- Many policymakers claim to “follow the science,” but every scientific experiment needs a control group so that researchers can study contrasts in outcomes. Some people who refuse vaccination do so because they’ve already overcome COVID-19 and have natural antibodies in their system. Others have perhaps chosen to be part of the “control group” that every valid experiment needs. But for this act of what might be called community service, many of the unvaccinated — even among pilots, doctors, and U.S. Navy SEAL teams! — are now having their livelihoods threatened. “Bodily autonomy” doesn’t seem to mean much anymore.
- Back when the Trump Administration dreamt up “Operation Warp Speed” as an initial public response to COVID-19 in the United States, it was an unprecedented public/private partnership, but more than a few high-profile people announced that they wouldn’t trust a so-called “Trump vaccine.” Now Trump is history, but many of the same people have changed their tune: They want everybody vaccinated, and nobody calling them out on their past behavior or statements. This strikes more than a few of us as deeply hypocritical. In that respect, it’s not unlike noticing that some politicians don’t like it when other politicians stand up for the educational or parental rights of their constituents.
- Nobody knows what the long-term effects of the COVID-19 vaccines are, because they’re so new. And you can’t argue that there’s precedent in public policy by saying children have to get MMR (measles – mumps – rubella) shots before being admitted to public schools, because mandates for MMR came along anywhere from 6 to 16 years after the vaccines for those diseases were developed. See the difference?
- Maybe your neighbor isn’t “anti-mask.” Maybe she’s “pro-face.” Or as actress Candace Cameron Burre and others have put it, “pro medical freedom.” And maybe she’s read enough to know that no mask short of the N95 medical-grade filters out aerosolized virus particles. That cloth face-covering encouraged by so many businesses amounts to little more than “security theater.”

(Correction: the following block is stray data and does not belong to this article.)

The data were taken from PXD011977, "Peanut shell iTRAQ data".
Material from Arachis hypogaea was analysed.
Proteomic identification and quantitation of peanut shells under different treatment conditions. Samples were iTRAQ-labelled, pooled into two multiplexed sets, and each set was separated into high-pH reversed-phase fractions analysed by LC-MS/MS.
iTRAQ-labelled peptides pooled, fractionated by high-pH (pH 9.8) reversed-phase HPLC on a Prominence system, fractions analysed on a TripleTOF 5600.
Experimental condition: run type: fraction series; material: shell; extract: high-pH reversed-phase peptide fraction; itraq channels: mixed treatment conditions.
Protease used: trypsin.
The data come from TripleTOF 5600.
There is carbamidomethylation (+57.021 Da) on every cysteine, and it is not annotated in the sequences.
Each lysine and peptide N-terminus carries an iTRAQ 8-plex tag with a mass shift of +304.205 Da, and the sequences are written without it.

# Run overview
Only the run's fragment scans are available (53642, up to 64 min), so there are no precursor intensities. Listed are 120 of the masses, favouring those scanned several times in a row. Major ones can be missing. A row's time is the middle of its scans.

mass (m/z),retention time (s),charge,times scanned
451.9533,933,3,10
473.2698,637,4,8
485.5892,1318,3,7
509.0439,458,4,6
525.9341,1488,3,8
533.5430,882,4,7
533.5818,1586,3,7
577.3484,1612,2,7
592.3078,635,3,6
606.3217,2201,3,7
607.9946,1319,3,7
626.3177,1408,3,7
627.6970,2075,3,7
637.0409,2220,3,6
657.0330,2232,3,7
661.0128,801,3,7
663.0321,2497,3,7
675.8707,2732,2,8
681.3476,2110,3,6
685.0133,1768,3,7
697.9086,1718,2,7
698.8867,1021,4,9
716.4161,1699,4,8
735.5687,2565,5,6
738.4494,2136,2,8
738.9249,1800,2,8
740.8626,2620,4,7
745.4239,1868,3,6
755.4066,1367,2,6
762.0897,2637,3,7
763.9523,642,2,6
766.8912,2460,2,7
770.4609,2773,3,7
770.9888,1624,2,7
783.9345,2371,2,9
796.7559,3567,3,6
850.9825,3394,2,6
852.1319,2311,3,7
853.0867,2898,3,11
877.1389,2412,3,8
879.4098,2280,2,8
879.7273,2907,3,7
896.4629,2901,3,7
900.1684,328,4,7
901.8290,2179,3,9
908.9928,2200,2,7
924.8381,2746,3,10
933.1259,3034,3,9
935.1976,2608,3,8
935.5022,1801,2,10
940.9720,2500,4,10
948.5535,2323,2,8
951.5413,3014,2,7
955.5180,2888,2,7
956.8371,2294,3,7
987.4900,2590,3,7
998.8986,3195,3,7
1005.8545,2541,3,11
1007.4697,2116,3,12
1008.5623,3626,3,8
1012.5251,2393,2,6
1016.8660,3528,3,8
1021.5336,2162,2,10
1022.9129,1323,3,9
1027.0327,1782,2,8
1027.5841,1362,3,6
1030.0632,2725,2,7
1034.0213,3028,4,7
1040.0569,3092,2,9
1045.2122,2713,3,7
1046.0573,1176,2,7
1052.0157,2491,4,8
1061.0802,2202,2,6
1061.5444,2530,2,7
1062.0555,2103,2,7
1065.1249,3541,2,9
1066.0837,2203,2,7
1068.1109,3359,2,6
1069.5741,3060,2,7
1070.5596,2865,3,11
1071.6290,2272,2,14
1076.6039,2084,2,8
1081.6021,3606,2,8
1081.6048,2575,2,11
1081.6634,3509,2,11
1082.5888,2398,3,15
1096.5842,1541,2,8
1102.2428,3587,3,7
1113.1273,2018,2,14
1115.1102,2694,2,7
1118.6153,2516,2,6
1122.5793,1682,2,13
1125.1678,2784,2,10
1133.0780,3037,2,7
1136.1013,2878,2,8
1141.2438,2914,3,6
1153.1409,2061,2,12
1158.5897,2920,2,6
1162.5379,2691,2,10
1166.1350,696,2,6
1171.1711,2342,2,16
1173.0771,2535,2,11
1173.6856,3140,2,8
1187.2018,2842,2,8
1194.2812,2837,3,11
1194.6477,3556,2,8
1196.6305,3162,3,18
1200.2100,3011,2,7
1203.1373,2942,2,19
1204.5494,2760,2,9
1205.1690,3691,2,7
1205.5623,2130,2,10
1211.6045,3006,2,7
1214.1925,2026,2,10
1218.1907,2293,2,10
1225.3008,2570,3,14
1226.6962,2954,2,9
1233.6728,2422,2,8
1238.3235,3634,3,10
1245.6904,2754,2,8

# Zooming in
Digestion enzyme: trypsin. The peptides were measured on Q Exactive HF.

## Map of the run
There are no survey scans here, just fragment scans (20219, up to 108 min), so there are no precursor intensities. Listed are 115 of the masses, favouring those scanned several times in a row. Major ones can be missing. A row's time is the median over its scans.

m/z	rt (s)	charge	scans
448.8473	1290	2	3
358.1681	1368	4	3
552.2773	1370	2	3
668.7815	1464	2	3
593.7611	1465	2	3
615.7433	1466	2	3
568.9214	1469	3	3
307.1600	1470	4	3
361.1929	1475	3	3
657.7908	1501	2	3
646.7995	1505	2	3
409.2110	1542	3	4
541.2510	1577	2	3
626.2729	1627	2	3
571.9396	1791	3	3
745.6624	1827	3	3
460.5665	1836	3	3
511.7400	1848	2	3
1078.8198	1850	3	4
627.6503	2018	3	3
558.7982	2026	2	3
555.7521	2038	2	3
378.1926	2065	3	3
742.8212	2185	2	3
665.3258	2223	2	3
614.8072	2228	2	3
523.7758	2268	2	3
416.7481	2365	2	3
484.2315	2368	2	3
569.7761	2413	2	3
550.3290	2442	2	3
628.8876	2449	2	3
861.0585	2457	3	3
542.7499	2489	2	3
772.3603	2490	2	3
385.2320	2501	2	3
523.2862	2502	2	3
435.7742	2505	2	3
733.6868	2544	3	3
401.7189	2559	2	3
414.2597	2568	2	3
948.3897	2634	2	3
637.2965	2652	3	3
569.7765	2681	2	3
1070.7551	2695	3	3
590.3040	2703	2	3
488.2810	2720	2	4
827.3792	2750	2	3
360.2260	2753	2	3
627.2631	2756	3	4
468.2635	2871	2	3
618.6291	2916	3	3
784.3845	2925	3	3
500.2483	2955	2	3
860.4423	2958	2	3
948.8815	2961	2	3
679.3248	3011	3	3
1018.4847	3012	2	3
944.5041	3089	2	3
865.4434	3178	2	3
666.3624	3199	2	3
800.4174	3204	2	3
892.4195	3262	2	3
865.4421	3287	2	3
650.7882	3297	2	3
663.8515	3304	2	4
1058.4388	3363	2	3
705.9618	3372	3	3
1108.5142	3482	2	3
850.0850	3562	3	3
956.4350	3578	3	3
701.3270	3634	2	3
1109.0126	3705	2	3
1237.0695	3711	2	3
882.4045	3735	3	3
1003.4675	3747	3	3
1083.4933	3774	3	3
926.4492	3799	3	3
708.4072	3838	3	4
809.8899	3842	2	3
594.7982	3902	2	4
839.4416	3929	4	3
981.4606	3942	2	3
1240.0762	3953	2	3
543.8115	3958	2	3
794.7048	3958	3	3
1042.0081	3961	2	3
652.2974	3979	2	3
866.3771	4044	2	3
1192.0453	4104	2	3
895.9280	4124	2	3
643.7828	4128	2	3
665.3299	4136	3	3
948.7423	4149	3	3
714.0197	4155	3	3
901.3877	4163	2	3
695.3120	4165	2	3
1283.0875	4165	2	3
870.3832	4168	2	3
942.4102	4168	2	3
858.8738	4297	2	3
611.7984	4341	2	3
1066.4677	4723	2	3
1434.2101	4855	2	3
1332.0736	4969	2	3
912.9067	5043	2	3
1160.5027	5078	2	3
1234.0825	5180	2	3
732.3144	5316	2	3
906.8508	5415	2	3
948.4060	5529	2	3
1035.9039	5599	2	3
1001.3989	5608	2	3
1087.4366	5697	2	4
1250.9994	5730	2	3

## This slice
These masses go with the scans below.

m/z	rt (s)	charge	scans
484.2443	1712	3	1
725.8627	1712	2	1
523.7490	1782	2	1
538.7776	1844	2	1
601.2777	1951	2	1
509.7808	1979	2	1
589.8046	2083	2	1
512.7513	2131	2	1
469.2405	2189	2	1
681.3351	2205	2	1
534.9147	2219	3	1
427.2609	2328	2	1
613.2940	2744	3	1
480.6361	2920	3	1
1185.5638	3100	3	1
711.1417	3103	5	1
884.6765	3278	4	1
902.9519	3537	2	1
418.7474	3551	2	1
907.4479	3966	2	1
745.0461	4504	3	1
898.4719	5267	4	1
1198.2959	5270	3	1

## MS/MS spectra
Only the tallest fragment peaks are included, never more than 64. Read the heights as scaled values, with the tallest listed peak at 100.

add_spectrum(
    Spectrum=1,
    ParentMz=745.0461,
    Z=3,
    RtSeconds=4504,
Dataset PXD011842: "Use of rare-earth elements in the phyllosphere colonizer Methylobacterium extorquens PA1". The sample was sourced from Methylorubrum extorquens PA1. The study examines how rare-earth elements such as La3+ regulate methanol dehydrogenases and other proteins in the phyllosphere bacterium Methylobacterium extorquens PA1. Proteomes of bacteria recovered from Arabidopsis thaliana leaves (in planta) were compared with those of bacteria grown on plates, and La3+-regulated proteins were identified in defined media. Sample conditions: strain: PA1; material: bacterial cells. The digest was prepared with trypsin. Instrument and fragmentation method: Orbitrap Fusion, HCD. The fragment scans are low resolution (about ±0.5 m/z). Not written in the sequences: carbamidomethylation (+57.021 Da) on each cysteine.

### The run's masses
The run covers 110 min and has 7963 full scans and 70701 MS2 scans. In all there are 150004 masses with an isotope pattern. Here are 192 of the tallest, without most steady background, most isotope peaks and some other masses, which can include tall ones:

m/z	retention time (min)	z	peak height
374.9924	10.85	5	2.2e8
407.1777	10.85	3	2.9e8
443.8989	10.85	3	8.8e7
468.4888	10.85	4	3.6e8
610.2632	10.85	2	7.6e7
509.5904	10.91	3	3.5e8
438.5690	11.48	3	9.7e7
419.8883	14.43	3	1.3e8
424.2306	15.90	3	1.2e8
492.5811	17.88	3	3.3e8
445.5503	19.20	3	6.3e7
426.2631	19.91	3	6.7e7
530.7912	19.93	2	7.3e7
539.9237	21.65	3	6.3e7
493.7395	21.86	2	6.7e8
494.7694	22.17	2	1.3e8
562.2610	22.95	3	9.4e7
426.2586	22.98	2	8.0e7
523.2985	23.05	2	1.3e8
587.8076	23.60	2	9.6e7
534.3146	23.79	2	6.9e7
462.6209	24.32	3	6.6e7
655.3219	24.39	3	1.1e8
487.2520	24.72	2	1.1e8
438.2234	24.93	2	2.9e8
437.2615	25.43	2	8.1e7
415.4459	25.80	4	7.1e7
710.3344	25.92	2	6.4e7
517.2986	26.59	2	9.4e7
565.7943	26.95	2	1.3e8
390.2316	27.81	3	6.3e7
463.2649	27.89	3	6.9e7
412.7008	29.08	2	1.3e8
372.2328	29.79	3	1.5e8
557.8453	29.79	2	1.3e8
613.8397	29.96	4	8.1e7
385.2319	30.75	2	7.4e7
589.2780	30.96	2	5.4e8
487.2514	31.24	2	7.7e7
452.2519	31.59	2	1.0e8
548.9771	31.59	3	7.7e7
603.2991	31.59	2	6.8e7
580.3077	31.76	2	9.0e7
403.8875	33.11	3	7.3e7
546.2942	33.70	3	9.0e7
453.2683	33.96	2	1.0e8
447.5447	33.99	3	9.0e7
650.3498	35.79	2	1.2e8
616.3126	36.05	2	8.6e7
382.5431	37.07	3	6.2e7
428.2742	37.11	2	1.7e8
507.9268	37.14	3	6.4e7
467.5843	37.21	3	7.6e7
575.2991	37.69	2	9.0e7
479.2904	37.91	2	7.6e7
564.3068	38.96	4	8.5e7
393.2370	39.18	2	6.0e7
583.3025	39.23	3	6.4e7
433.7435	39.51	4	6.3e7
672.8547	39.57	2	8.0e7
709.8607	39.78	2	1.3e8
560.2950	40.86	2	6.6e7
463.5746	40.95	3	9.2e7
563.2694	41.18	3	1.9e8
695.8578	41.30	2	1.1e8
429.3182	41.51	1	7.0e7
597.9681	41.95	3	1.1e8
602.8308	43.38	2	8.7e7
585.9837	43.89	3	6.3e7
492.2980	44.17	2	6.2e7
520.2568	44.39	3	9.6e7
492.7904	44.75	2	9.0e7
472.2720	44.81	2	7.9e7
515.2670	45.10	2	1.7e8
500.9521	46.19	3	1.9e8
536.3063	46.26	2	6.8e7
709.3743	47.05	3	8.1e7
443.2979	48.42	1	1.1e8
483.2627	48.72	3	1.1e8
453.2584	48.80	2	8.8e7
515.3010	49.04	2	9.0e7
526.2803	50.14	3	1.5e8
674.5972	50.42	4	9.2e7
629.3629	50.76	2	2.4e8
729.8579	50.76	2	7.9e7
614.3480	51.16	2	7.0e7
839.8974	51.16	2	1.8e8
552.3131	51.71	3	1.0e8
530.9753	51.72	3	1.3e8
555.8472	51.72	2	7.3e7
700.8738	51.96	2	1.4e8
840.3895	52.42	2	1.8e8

- If a U.S. state with few or no COVID-19-related restrictions suffers from fewer COVID deaths per capita than another state where the governor tells people to not leave their houses, does that mean that the first state is “pro-virus” and the second state is “anti-virus”? Of course not. What it means is that the two administrations have weighed considerations of means and ends differently. Some people are adept at risk assessment. Other people aren’t, and so they’re fine with “mission creep,” which is why even businesses that have nothing to do with public safety proudly declare that their first priority is my safety (rather than my groceries, my tires, my plumbing fixtures, or whatever good they’re actually in business to provide).
- Lastly, there’s a turnabout-is-fair-play question lurking in the weeds here: Are you sure it’s the right that’s “pro-virus”? Bill Gates once floated the idea that the silver lining to a pandemic might be its usefulness in reducing “overpopulation.” Other progressives agree with him. And the deeply suspect “gain of function” research that the Wuhan Institute of Virology was doing with U.S. tax dollars was championed by bureaucrats like Dr. Anthony Fauci, who claims to be nonpartisan, but doesn’t act that way. As of this writing, Fauci is the highest-paid employee in the federal government, simply because he’s been there so long. I don’t begrudge the man for time on station, but he hasn’t treated actual patients in decades. That’s an issue because civil service isn’t known for accountability. Moreover, things like bedside manner and empathy don’t seem to matter much when you’re hugely influential and pulling down more than 417 big ones annually.
Is it wrong to point all this out? Hardly. However you define the political right, it’s not on team virus. It’s on team prudence.
And if you trust WRAL or the News & Observer for an honest account of what motivates Robinson, then you’re bound to be surprised when you actually listen to him speak.
Patrick O’Hannigan is a Carolina Journal contributor, a father of two, and a technical writer and editor. He resides in Morrisville, North Carolina.